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January 29, 2008

Straight Talk, Or Just Business As Usual?

Fact Check has reviewed the last-minute ads from the John McCain campaign in Florida and doesn't much like what it sees. They call the campaign "misleading" and complain that the ads take other points out of context. Mostly, though, they complain that the ads make opinion sound like fact:

On the eve of the crucial Florida GOP primary, John McCain is attacking Mitt Romney with some out-of-context or misleading statements on radio and the Internet:

A Web ad says Romney's health care program in Massachusetts is "not very good" and "is failing." But official figures indicate that roughly 200,000 previously uninsured residents have gained health coverage, and those persons might disagree.

The ad says the Romney plan is costing $400 million more than expected. That's because more people are benefiting than were expected.

A radio ad running in Florida accuses Romney of proposing $20 billion to Detroit "to bail out the auto industry." Romney actually proposed a $16 billion increase in federal research into "energy research, fuel technology, materials science, and automotive technology."

Welcome to the political world, where distortions and context shifts form the bread and butter of advertising. Attempting to separate fact from fiction is why Factcheck exists at all, and it will continue to find fodder for 24/7 work until November. These examples appear to be fairly banal.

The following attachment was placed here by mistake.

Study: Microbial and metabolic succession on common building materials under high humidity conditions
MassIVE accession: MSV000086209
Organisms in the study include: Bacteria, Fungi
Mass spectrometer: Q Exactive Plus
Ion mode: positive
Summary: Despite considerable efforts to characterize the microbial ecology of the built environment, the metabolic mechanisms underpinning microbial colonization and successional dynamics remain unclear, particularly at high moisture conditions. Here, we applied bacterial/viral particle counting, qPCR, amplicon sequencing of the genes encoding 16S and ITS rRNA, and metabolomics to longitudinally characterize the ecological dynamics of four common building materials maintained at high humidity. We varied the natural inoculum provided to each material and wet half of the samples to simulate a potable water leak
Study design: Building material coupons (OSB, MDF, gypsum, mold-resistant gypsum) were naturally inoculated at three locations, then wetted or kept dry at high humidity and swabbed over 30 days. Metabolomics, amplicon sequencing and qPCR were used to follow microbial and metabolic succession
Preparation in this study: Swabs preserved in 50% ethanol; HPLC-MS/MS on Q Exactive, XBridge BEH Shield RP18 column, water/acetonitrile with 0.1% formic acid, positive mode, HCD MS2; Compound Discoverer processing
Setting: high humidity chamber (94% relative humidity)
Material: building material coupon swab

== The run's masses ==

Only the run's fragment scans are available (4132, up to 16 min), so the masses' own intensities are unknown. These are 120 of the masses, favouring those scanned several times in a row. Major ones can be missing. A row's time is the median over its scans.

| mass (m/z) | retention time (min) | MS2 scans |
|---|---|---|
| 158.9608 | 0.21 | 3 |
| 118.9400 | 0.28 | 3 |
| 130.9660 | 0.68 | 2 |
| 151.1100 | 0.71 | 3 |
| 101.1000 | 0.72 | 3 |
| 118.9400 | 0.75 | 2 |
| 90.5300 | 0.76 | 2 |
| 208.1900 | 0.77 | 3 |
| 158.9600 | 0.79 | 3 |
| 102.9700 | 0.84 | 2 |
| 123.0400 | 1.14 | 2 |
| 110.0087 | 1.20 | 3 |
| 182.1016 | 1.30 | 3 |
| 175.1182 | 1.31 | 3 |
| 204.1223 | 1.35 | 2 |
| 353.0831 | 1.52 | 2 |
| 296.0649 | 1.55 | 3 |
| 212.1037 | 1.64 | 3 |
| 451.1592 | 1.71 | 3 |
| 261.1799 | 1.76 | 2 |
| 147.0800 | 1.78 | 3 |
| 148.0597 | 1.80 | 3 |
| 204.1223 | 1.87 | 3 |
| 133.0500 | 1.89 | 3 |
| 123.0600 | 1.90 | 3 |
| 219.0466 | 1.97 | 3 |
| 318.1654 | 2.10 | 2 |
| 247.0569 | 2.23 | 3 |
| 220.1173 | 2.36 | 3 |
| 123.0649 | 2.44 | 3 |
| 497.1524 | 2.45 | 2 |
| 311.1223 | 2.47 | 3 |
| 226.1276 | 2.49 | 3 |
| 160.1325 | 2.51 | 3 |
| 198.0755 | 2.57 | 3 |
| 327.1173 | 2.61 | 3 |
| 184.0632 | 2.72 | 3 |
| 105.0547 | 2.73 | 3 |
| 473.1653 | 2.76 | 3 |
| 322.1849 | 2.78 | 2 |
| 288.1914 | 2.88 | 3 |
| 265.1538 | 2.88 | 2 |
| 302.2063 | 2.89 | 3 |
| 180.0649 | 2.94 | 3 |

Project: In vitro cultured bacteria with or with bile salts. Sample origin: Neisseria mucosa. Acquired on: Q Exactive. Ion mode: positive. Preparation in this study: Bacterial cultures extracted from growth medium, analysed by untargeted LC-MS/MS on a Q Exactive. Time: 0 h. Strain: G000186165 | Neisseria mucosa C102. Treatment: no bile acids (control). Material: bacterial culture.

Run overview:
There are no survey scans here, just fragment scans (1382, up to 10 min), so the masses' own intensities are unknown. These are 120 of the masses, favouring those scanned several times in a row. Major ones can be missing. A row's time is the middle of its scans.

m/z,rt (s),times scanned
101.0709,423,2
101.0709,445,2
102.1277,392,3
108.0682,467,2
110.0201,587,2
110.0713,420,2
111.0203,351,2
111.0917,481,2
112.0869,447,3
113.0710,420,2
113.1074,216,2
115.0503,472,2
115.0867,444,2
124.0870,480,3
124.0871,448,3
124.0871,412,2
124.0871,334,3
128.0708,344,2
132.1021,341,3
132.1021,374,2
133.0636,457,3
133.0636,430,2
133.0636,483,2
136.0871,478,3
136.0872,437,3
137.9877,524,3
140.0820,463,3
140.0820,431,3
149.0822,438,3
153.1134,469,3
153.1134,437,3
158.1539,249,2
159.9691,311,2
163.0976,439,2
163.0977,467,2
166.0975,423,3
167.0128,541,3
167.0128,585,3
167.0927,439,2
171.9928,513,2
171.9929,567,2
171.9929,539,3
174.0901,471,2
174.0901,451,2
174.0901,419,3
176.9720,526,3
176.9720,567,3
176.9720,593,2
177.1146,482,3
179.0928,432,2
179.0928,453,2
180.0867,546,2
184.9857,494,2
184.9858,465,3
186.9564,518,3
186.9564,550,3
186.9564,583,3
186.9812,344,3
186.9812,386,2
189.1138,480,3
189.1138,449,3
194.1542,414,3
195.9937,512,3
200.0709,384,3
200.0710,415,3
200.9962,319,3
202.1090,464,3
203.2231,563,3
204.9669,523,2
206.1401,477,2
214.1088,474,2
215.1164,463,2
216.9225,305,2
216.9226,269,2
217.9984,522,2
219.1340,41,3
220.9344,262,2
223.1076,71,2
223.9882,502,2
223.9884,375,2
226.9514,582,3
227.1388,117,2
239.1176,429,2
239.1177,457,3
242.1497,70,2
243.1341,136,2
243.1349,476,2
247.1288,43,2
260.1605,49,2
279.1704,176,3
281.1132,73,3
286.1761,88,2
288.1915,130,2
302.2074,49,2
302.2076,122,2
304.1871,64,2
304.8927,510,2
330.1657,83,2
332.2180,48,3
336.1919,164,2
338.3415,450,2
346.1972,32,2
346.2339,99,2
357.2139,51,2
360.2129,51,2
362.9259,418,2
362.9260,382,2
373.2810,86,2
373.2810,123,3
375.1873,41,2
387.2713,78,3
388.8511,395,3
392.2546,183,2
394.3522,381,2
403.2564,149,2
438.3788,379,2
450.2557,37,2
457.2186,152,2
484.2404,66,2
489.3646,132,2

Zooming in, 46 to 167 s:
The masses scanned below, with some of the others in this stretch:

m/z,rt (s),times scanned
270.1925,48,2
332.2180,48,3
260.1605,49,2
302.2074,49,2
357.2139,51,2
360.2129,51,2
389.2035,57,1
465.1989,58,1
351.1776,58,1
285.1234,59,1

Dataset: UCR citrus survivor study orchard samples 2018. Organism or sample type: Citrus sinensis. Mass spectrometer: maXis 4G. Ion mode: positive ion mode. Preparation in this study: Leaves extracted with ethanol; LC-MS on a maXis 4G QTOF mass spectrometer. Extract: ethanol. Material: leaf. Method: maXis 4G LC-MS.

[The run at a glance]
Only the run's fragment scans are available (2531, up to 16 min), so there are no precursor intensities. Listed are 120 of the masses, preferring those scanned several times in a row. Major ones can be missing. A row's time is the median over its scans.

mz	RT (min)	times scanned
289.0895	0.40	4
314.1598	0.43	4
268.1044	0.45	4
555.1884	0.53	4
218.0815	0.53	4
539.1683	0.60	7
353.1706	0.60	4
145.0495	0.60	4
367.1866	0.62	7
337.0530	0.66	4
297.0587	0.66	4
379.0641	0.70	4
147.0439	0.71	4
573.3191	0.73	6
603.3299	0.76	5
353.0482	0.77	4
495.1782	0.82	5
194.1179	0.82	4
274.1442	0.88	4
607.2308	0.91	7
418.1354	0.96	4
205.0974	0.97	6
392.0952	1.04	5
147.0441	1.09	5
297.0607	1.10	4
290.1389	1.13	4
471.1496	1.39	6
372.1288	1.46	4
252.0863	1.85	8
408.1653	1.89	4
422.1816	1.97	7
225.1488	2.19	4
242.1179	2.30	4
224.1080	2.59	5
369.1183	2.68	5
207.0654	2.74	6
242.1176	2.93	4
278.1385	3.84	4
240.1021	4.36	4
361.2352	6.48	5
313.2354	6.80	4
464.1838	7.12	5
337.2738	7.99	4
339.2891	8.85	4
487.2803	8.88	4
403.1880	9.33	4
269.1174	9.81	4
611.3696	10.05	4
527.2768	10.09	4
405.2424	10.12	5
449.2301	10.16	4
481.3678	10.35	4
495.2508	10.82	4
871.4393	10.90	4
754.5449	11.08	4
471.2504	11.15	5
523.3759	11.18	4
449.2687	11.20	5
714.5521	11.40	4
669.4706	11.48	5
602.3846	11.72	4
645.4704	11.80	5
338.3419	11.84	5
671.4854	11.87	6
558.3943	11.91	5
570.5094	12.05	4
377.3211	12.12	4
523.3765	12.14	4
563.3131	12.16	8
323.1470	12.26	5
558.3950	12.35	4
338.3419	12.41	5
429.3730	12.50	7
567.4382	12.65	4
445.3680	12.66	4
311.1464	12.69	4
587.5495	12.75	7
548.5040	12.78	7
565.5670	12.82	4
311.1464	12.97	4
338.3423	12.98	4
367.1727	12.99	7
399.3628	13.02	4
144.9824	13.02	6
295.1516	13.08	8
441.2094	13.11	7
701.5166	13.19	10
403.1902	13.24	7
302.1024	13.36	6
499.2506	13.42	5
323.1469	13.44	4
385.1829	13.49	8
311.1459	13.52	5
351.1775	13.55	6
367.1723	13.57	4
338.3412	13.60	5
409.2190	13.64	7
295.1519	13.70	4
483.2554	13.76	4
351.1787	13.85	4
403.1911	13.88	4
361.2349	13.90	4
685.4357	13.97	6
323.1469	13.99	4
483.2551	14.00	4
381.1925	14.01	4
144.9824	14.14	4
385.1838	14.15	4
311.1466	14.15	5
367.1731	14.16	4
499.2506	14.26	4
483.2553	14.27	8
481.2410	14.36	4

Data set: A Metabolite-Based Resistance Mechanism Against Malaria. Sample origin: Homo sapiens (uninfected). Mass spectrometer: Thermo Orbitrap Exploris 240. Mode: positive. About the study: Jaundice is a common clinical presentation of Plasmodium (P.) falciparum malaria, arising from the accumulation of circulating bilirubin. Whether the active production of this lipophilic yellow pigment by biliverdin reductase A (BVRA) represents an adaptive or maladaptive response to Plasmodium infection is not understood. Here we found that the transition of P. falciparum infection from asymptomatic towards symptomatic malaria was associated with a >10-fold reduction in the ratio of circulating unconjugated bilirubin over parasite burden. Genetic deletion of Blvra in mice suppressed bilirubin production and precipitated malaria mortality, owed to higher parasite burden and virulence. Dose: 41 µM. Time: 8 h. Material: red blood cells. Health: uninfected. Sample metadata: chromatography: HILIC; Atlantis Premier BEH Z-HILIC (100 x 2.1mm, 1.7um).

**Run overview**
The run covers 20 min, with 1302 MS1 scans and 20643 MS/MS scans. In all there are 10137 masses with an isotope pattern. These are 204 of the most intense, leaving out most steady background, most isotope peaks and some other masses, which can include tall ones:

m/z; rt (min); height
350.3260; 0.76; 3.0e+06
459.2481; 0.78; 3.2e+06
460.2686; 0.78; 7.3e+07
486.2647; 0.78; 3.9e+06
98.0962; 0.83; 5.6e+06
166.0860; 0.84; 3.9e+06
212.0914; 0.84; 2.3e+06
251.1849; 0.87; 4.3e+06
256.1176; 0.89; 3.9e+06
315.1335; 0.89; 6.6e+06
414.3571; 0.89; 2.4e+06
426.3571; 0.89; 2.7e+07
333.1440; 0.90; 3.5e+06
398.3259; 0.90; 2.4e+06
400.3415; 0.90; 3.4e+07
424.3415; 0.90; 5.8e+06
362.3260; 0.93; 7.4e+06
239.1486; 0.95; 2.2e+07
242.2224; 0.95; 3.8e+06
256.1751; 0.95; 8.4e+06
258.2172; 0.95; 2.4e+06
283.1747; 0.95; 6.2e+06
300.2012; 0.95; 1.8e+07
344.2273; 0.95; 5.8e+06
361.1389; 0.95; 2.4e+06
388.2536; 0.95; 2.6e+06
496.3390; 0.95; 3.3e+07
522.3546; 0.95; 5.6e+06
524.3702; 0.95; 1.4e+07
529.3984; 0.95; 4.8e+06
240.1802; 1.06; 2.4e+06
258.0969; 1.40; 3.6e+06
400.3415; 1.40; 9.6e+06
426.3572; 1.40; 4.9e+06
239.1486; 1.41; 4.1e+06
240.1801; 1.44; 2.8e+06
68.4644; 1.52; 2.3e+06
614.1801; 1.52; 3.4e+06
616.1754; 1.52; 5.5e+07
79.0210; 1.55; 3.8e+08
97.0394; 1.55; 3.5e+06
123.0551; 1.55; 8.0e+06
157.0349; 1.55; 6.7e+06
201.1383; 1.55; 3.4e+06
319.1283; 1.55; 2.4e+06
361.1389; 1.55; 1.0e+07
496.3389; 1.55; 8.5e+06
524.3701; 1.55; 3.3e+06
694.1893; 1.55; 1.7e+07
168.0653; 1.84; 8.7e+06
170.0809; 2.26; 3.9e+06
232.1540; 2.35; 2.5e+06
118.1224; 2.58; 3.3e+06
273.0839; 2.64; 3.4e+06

First, McCain calls Romney's health-care system a "failure", but it has just started out. As Factcheck itself notes, even the conservative Heritage Foundation seems appreciative of its free-market approach. It has provided about 200,000 people with health insurance coverage who didn't have it in less than a year, and the program still is rolling out. It looks more like a work in progress than a success or failure at this point, and only the candidates themselves appear ready to pronounce it as either.

The cost has risen, as McCain notes. That increase came from the unexpected popularity of the program, which can certainly be a point to either criticize or laud. That seems more solid than Factcheck credits in this instance, but it still begs the question of how McCain -- who has also talked about the uninsured -- plans to handle the issue while keeping costs to a minimum.

On the auto-industry "bailout", the lack of context seems particularly silly. Romney didn't seek to provide corporate welfare, but to focus on energy initiatives that would help the auto industry compete. McCain has talked about doing the same thing, only to solve the supposed anthropogenic global-warming crisis. He spoke about making the US oil independent in five years as well, which will take a lot more than $20 billion in investment to achieve.

All in all, these are great topics for debate, somewhat clumsily and misleadingly presented, but not any way out of the ordinary for a political campaign. At least McCain's focusing on issues, while counterparts in the other party have focused on identity politics. I'll take this debate any day of the week over what the Democrats have.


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